Por: Miguel Carrillo Naranjo - Hamkke Consulting
Colombia’s economic improvement is in an excellent path with a GDP growing above the world average 5,9% in 2011, inflation under control, external trade robust in 2012 the total exports were approximately US$60 billion; the totals of imports were nearly US$58 billion (DANE, 2012). The FDI is booming surpassing in 2012 US$16 billion, make the external sector a pillar for the country’s development, also supported by the FTAs recently into force with Canada (August 2011), Sweden and Liechtenstein (July 2011), and USA in (May 2012).
Colombia uses a floating exchange rate system. There are two exchange restrictions, the first one is from a tax on outward remittances of nonresident profits earned before 2007 and that have been retained in the country for less than five years), the second exchange restriction is from the special regime for the hydrocarbon sector, in which branches of foreign corporations are required to either surrender their export proceeds to the authorities or agree to a government limitation on their access to the foreign exchange market.
The Colombian peso has been strengthened since 2007 due to high levels of capital inflows mainly because of the oil and mining boom. Also the interest rate differential with developed countries caused by the financial crisis when these economies cut to zero their interest rates trying to revive their economies induce foreign capital flows into the countries seeking better revenues, and somehow the currency war played by world bigger exporters affected the peso revaluation.
Colombia’s government strengthened its fiscal policy; in 2011 were approved fiscal reforms aimed to improve the country’s performance, such as a fiscal rule to support existing fiscal responsibility legislation aim to reduce the nation’s debt to 2.3% of GDP in 2014, and keep it below 1% of GDP from 2022, and the creation of a national sovereign wealth fund to save revenues from natural resources.
Another reform was the inclusion of fiscal sustainability as a constitutional criterion, and a revamping of the allocation and use of royalty payments that will generate important savings and will help to distribute these resources in the whole country and not only into the producers’ regions.
The policy rate was kept at a historical low of 3% from May 2010 to February 2011 as a response to the financial crisis but in late February of 2011, the central bank begun to raise it in order to control inflation and to control the commercial and consumer credit, but the second semester of 2012, the industry begun to slow down, and the central bank start to cut it again, the last change until now, was on February 21 2013 to 3.75%.
The good economic performance of the country has contributed to the reduction of gross debt levels from 50% of GDP in 2003 to 28.5% of GDP in 2010. IMF executive Directors commended the Colombian authorities for their sound macroeconomic management and strong institutional framework. Moreover, assess that Colombia has a broad set of macro prudential tools that is more extensive than in their regional peers, and there is no need of a legal mandate for macro prudential policy, which is the current practice in many countries in the region (IMF, 2011).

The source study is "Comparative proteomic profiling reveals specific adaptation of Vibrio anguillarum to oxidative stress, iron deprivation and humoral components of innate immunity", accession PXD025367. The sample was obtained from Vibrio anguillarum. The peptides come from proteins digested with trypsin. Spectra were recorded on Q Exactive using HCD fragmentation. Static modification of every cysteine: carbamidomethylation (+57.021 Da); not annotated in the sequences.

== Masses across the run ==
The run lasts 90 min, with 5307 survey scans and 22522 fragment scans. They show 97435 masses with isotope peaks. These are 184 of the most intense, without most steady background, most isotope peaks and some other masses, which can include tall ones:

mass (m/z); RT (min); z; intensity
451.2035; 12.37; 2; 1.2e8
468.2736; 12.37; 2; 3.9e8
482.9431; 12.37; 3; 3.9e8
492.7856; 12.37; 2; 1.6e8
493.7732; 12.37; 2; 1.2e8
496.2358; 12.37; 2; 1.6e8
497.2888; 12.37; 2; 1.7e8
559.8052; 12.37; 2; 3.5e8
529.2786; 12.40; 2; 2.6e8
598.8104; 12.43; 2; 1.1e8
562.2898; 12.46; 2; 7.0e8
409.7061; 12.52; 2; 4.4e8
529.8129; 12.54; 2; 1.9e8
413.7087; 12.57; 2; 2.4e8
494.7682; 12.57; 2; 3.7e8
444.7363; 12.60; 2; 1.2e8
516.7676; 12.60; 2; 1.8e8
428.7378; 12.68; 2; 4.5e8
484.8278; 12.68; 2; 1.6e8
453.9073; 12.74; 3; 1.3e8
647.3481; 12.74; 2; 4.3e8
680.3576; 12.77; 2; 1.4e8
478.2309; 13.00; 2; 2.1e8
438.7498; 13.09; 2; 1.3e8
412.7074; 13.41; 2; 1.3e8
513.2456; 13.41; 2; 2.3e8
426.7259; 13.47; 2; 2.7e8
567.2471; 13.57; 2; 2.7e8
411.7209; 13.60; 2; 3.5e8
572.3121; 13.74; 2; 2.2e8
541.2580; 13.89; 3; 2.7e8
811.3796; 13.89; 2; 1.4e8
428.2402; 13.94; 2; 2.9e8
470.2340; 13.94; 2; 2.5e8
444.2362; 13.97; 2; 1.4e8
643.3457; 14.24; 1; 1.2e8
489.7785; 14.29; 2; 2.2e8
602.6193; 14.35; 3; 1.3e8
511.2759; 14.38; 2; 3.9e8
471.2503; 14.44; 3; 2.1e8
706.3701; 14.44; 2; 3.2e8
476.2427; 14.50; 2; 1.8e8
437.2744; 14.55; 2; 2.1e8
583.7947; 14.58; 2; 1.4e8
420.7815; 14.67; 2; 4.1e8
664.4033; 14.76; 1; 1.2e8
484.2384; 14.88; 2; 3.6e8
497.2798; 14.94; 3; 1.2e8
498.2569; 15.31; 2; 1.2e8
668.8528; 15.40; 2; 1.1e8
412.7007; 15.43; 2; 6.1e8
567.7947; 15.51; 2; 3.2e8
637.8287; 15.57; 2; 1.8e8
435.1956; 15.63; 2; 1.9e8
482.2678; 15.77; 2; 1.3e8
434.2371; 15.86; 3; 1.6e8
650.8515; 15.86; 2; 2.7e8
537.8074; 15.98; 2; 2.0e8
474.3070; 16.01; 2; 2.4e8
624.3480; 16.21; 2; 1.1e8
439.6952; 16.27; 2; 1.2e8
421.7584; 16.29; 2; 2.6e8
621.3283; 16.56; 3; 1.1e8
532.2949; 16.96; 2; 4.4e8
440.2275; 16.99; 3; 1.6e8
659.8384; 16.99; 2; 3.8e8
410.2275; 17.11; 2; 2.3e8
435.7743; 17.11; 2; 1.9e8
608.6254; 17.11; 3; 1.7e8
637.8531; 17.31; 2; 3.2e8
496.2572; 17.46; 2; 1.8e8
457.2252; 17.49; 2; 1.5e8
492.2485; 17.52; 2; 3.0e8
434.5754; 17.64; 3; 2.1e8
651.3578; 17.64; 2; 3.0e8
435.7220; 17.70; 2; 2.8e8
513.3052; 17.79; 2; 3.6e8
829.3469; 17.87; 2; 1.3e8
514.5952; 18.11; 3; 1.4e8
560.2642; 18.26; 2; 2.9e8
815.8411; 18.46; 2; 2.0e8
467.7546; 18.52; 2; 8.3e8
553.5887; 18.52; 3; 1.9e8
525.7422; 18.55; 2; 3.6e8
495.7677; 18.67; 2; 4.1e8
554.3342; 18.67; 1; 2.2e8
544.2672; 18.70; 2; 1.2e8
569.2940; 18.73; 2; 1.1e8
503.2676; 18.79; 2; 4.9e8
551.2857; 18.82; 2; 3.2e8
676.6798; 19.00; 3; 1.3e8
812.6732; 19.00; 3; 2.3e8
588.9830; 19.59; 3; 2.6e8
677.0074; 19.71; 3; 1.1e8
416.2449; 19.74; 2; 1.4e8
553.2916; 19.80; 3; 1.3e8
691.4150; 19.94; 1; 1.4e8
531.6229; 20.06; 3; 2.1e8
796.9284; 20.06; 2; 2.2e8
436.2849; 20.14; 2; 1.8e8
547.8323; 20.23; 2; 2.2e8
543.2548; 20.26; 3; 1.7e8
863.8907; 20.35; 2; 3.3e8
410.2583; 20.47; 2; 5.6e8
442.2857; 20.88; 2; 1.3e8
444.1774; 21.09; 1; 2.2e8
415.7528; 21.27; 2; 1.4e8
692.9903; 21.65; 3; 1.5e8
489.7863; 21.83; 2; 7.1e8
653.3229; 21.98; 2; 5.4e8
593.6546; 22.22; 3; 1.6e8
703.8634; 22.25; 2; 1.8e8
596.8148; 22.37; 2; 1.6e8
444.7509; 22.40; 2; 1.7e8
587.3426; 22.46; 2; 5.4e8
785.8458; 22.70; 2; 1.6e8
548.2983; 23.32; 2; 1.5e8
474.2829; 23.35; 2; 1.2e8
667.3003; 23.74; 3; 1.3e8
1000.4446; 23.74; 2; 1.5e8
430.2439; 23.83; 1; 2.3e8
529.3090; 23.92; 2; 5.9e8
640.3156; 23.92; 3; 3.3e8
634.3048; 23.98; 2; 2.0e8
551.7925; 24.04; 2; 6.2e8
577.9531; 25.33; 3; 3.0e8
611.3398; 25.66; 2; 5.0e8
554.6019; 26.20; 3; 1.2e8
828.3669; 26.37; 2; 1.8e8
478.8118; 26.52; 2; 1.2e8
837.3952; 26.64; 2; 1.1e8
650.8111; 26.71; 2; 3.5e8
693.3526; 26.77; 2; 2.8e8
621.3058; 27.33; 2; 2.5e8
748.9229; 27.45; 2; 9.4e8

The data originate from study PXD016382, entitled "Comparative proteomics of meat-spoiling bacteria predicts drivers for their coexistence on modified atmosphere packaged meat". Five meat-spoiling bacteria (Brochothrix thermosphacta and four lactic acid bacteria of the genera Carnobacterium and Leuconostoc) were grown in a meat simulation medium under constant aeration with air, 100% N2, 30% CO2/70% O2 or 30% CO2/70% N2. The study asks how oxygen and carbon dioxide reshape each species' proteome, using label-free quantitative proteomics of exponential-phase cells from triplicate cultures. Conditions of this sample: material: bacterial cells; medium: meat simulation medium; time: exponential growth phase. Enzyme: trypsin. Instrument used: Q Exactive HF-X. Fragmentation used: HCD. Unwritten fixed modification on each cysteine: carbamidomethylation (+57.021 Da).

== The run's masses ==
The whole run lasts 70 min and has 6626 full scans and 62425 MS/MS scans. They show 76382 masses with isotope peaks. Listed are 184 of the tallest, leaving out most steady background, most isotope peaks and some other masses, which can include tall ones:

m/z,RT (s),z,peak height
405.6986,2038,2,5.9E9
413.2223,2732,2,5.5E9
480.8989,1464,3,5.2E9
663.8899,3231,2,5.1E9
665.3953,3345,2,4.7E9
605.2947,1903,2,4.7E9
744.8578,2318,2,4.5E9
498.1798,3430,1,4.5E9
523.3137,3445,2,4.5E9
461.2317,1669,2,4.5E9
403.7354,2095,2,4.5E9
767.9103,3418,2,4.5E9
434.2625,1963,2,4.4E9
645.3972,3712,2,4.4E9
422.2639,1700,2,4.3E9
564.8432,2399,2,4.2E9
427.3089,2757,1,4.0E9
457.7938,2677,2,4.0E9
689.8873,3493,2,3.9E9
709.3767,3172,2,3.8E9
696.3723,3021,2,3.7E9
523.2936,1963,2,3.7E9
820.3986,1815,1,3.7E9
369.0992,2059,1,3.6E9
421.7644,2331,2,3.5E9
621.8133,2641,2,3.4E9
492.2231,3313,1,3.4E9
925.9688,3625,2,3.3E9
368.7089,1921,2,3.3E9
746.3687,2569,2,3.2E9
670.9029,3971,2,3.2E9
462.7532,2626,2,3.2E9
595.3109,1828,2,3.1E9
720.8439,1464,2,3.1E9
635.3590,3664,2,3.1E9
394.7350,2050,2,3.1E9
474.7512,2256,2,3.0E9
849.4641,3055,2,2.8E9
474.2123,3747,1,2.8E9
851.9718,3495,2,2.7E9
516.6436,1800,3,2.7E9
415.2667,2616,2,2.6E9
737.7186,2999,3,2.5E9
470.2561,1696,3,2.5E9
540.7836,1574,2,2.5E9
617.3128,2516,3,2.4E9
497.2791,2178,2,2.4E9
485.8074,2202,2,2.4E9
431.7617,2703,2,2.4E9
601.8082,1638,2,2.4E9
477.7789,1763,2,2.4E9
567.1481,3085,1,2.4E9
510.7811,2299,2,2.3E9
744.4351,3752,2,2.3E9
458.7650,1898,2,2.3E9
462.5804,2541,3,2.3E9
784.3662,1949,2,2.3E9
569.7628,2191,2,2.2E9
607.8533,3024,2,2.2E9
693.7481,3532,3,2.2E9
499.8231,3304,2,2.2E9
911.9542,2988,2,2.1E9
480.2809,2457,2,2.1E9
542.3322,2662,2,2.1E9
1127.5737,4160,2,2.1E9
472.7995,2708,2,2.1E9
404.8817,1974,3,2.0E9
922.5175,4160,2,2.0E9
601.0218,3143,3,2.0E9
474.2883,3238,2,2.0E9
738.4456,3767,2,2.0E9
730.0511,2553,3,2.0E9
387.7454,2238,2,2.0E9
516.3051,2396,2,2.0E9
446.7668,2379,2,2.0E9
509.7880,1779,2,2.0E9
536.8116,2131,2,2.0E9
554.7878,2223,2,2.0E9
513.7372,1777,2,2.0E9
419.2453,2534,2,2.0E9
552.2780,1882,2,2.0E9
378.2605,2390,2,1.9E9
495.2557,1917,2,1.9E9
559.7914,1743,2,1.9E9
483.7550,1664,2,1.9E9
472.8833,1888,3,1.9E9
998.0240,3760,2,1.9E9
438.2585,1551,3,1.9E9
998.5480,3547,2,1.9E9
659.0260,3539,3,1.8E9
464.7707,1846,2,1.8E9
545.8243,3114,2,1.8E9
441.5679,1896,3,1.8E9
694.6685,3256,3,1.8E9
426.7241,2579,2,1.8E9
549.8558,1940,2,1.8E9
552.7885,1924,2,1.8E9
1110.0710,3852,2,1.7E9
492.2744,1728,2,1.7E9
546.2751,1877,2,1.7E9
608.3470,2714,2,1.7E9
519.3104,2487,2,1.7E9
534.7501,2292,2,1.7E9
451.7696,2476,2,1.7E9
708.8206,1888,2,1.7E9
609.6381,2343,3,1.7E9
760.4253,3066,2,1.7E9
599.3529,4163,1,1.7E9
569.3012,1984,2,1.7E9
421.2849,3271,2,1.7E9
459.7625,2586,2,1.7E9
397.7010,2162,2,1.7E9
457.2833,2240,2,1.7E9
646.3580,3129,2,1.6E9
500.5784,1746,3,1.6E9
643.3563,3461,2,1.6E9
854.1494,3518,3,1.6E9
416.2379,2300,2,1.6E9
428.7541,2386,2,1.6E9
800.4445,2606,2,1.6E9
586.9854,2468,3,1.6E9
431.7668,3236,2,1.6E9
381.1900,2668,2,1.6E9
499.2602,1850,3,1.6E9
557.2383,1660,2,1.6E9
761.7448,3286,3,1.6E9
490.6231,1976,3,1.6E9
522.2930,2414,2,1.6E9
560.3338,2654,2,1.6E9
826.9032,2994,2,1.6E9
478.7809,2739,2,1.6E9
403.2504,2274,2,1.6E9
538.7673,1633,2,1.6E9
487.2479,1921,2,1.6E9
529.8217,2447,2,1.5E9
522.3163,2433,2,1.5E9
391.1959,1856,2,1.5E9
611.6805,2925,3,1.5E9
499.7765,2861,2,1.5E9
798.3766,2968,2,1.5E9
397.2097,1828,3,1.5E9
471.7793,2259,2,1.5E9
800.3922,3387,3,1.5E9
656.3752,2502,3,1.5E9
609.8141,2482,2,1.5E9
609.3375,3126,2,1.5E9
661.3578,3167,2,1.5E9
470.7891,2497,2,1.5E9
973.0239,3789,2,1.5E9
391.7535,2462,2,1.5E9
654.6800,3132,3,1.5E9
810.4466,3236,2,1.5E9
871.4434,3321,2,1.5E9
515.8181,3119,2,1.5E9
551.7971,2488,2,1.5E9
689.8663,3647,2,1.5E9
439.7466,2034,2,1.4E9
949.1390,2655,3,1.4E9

It is limited to lending transactions to the government, primarily through country bonds and is commonly known as sovereign debt. This kind of risk is mainly measured by the leading risk rating agencies which methodology focus in reflecting the probability of the debtor to default on its obligation. Even though this is a credit risk measure, many investor take it into account in the FDI decision making given that the methodology used by the three leading risk rating agencies examine the country’s economic, political and governmental performance.
In the first semester of 2011 Colombia received the confirmation of an investment grade rating by the three main global risk rating agencies due to the country’s positive economic and financial situation.
Euromoney country risk makes a macro-assessment analysis that evaluates economic, political, structural assessments, access to capital, credit ratings and debt indicators. The higher the score the risk is less, the scores are to March 2012.
Euromonitor International also makes a macro-assessment analysis through six types of risk as shown in Table 20. Energy risk is about the capability of the country to have energy supply and environmental risk is about natural disasters that could have economic impact.
Regional Benchmark Doing Business
The following Table shows the DB rank for the principal economies in the region, this rank is out of 32 countries in the Latin American and Caribbean Region where Chile, Peru and Colombia are rank in the first three positions, as the friendliest countries for doing business in the region.
The analysis of the competitiveness report and economic freedom in Colombia shows the ranks in the three main sources that creates indexes to measure the business environment in the world for 2011-2012.